Although England reckoned they still fancied their chances on Sunday when the rain arrived with the score four for two, Brett Lee and Mitchell Johnson had shown enough over seven legitimate deliveries to confirm that the Aussies have absolutely no intention of going home empty handed.

Joe Denly and Ravi Bopara, bounced out by the 90 mph men, can expect more of the same tonight. "That will be something we have to overcome – they are going to come pretty hard at us," said captain Paul Collingwood. "Hopefully we don't lose too many wickets too early when the pitches have some bounce and carry."

Collingwood insists that England will continue to support Bopara, who must have hoped he had turned a corner when scoring a double century for Essex after being left out of the final Ashes Test. Instead, the young batsman made a duck against Ireland and then managed only a single in the first Twenty20.

These are tough times for Bopara. But he need look no farther than Sidebottom for confirmation that there is always a way back to the top.

Out of the Ashes: The men who missed out

Adil Rashid Although he has yet to play a Test for England, Rashid was the name on many people's lips at the start of the Ashes, especially as Monty Panesar, England's second spinner, was in such poor form. To no avail.

Owais Shah An England Test player as recently as March against West Indies, Shah spent the summer with Middlesex despite the national side's repeated batting troubles. His moderate performance in that Trinidad Test hints at why he failed to pique the selectors' interest during the Ashes: he hit 33 and 1 while Strauss, Collingwood, Prior and Pietersen struck centuries.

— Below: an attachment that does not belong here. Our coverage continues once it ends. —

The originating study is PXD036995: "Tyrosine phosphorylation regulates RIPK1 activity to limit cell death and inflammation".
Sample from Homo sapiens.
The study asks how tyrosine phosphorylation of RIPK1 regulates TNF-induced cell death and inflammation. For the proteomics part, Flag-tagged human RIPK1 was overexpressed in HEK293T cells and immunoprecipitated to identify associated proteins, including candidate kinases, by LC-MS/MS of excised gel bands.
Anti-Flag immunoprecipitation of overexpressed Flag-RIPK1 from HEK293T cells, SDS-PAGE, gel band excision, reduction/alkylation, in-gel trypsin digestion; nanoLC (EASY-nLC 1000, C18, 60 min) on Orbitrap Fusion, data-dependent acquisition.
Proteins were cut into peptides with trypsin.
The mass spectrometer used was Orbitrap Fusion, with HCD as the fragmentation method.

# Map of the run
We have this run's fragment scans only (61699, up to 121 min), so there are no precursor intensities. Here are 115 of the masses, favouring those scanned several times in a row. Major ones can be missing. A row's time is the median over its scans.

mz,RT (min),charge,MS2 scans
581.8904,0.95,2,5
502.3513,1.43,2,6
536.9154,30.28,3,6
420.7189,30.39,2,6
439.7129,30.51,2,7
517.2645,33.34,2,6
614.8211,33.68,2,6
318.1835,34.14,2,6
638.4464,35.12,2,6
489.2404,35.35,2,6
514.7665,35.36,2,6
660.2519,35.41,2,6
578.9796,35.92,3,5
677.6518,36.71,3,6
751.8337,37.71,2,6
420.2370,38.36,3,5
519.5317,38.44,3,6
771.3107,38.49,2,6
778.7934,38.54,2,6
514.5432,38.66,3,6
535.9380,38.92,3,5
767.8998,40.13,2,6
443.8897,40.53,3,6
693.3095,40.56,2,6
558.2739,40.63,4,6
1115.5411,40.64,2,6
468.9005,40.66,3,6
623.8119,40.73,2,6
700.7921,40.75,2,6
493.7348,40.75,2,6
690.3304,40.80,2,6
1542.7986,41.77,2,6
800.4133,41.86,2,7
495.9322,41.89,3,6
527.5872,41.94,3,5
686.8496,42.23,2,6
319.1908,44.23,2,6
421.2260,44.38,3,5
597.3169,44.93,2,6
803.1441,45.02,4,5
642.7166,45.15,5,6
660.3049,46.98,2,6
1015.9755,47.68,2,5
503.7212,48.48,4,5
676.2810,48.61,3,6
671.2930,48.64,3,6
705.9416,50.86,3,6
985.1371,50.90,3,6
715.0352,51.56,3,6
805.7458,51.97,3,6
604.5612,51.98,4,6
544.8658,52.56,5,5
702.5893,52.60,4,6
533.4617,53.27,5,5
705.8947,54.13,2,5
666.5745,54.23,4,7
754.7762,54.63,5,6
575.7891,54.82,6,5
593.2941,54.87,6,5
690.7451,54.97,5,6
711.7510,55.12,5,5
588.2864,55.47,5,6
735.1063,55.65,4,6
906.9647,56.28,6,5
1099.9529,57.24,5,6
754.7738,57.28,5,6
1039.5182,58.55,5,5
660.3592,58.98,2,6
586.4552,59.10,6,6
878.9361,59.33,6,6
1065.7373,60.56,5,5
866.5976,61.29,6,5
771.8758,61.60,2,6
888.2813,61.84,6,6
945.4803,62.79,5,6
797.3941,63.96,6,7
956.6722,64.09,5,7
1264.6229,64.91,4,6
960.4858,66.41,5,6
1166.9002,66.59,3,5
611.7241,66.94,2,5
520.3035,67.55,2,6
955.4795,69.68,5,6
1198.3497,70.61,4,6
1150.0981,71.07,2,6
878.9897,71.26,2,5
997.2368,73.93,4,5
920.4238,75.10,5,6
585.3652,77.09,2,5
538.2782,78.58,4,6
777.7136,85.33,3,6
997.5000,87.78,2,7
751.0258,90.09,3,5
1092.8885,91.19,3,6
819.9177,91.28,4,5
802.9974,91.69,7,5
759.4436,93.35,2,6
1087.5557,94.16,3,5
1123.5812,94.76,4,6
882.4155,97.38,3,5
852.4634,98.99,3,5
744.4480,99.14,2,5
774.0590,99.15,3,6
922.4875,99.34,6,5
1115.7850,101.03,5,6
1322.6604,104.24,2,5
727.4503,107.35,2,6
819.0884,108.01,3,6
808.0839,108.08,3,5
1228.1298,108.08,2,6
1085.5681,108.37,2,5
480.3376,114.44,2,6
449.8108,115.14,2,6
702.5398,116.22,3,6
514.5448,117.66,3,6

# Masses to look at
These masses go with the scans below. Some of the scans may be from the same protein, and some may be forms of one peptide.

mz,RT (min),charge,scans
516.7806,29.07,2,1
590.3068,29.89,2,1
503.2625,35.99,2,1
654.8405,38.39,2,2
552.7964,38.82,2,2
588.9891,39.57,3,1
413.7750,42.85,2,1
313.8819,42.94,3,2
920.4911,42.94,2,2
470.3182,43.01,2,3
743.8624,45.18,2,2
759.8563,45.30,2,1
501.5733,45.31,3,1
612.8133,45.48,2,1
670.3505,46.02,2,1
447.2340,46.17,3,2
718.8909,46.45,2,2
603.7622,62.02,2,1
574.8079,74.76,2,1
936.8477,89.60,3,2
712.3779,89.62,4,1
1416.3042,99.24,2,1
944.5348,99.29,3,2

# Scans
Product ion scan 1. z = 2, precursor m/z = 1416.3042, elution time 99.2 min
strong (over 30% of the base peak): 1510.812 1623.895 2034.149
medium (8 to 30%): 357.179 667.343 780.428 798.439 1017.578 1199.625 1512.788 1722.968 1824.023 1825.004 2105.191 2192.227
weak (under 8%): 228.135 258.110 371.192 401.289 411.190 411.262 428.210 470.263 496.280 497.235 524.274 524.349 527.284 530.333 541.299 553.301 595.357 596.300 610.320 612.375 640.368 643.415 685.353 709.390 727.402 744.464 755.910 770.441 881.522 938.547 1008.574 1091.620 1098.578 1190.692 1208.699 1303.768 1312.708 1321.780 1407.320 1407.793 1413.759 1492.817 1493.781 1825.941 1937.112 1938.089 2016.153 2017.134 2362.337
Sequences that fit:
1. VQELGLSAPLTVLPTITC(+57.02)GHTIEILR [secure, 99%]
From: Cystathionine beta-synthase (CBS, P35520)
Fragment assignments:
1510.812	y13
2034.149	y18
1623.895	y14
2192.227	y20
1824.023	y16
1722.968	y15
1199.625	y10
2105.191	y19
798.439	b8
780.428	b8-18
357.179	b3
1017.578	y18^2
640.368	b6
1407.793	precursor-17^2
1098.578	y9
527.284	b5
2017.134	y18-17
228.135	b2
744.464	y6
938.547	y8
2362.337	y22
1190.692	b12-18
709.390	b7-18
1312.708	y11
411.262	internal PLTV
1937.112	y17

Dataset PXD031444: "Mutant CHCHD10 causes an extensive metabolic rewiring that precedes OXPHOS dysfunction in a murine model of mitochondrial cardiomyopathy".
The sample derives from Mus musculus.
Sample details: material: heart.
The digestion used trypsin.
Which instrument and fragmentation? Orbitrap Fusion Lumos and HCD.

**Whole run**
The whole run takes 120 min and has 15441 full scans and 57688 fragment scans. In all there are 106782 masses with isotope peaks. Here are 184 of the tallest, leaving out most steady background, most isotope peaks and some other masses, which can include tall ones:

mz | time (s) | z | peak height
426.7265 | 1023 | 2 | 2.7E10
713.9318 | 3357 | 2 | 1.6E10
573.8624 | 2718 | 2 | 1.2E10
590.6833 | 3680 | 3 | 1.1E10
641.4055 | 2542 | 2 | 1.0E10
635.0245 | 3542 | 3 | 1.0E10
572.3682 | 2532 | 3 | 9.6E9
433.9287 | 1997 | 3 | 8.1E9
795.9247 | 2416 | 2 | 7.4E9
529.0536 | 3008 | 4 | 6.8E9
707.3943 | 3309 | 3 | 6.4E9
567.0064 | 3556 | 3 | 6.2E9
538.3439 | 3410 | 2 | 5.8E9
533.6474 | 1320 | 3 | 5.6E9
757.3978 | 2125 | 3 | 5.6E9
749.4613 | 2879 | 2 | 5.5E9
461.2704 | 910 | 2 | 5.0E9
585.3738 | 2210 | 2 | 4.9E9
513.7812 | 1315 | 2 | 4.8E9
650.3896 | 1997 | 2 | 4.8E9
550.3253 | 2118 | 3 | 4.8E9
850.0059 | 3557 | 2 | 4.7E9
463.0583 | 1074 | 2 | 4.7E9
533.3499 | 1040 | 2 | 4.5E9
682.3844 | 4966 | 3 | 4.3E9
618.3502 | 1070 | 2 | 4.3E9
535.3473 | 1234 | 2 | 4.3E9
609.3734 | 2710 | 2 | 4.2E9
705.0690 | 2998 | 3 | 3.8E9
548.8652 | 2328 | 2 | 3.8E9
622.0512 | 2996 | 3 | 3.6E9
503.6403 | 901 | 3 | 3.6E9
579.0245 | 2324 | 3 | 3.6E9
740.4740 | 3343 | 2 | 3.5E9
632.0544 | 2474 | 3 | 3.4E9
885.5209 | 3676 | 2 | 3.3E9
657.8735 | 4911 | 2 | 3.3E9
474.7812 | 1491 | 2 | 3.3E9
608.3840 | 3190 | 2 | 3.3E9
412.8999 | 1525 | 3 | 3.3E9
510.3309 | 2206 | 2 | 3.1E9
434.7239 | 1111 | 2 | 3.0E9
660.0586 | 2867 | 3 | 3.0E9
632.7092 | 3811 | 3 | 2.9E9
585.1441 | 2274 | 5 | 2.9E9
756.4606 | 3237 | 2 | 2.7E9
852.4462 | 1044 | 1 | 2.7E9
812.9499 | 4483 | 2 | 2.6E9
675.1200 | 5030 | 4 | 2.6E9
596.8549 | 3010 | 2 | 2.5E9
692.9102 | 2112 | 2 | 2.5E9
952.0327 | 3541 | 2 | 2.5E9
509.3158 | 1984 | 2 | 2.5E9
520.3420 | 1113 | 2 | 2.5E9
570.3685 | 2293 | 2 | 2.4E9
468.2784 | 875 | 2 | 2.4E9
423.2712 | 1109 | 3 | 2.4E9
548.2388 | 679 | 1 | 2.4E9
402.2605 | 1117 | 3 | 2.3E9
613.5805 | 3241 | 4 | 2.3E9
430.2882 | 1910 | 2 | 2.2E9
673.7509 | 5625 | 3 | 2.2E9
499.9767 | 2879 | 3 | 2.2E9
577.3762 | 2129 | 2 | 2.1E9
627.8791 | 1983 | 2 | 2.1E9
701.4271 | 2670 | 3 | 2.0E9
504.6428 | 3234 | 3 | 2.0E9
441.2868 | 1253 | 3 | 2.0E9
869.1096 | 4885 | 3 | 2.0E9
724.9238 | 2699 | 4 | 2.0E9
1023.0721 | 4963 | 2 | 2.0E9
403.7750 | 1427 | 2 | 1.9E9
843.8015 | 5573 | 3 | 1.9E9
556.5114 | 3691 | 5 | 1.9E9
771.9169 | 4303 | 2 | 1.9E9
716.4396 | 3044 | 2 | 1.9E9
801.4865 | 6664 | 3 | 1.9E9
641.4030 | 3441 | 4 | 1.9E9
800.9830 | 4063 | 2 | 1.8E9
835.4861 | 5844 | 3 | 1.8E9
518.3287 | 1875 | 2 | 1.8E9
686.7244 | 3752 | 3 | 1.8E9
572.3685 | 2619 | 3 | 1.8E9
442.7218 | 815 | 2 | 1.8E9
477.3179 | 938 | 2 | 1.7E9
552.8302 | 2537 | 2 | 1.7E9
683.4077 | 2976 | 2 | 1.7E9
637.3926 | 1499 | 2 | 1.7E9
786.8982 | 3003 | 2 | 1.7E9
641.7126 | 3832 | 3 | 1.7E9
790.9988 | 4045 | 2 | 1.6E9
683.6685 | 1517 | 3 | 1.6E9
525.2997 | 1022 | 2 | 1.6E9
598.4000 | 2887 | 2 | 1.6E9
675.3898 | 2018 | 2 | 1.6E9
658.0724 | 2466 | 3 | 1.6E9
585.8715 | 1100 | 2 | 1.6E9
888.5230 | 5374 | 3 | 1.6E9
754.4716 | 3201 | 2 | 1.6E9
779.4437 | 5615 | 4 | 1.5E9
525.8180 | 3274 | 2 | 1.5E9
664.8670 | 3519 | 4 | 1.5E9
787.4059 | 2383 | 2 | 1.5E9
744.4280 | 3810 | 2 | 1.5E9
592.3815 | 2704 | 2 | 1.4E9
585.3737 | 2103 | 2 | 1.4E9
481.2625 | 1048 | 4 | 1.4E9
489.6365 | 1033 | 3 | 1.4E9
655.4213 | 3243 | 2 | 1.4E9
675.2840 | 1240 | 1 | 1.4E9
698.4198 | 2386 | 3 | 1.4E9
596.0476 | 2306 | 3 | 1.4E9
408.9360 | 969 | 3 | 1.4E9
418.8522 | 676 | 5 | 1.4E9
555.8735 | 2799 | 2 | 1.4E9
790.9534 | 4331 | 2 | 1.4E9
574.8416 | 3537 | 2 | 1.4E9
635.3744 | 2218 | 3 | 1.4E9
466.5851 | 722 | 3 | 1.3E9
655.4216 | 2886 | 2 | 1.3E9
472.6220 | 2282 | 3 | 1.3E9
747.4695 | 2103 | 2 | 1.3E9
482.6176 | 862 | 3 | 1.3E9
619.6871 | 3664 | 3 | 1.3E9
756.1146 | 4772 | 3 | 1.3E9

Ryan Sidebottom A spiky, whole-hearted performer, Sidebottom could almost have been designed to tackle Australians. Nonetheless, the call never came during the Test series and he'll be aiming to show England what they missed in the short stuff.

The Banksy image in Folkestone before it was vandalised
Life and Style

Sales of the tablet are set to fall again, say analysts

Brian Harvey turned up at Downing Street today demanding to speak to the Prime Minister

Met Police confirm that there was a 'minor disturbance'

Life and Style
A street vendor in Mexico City sells Dorilocos, which are topped with carrot, jimaca, cucumber, peanuts, pork rinds, spices and hot sauce
food + drink

Trend which requires crisps, a fork and a strong stomach is sweeping Mexico's streets

Have you tried new the Independent Digital Edition apps?
Arts and Entertainment
George Lucas poses with a group of Star Wars-inspired Disney characters at Disney's Hollywood Studios in 2010

George Lucas criticises the major Hollywood film studios

football West Brom vs Man Utd match report: Blind grabs point, but away form a problem for Van Gaal
Arts and Entertainment
Bloom Time: Mira Sorvino
tvMira Sorvino on leaving movie roles for 'The Intruders'
Arts and Entertainment
Gotham is coming to UK shores this autumn
tvGotham, episode 2, review
First woman: Valentina Tereshkova
peopleNASA guinea pig Kate Greene thinks it might fly
Chris Grayling, Justice Secretary: 'There are pressures which we are facing but there is not a crisis'

Does Chris Grayling realise what a vague concept he is dealing with?

Life and Style
The charity Sands reports that 11 babies are stillborn everyday in the UK
lifeEleven babies are stillborn every day in the UK, yet no one speaks about this silent tragedy
Blackpool is expected to become one of the first places to introduce the Government’s controversial new Public Space Protection Orders (PSPOs)

Parties threaten resort's image as a family destination

Life and Style
Northern soul mecca the Wigan Casino
fashionGone are the punks, casuals, new romantics, ravers, skaters, crusties. Now all kids look the same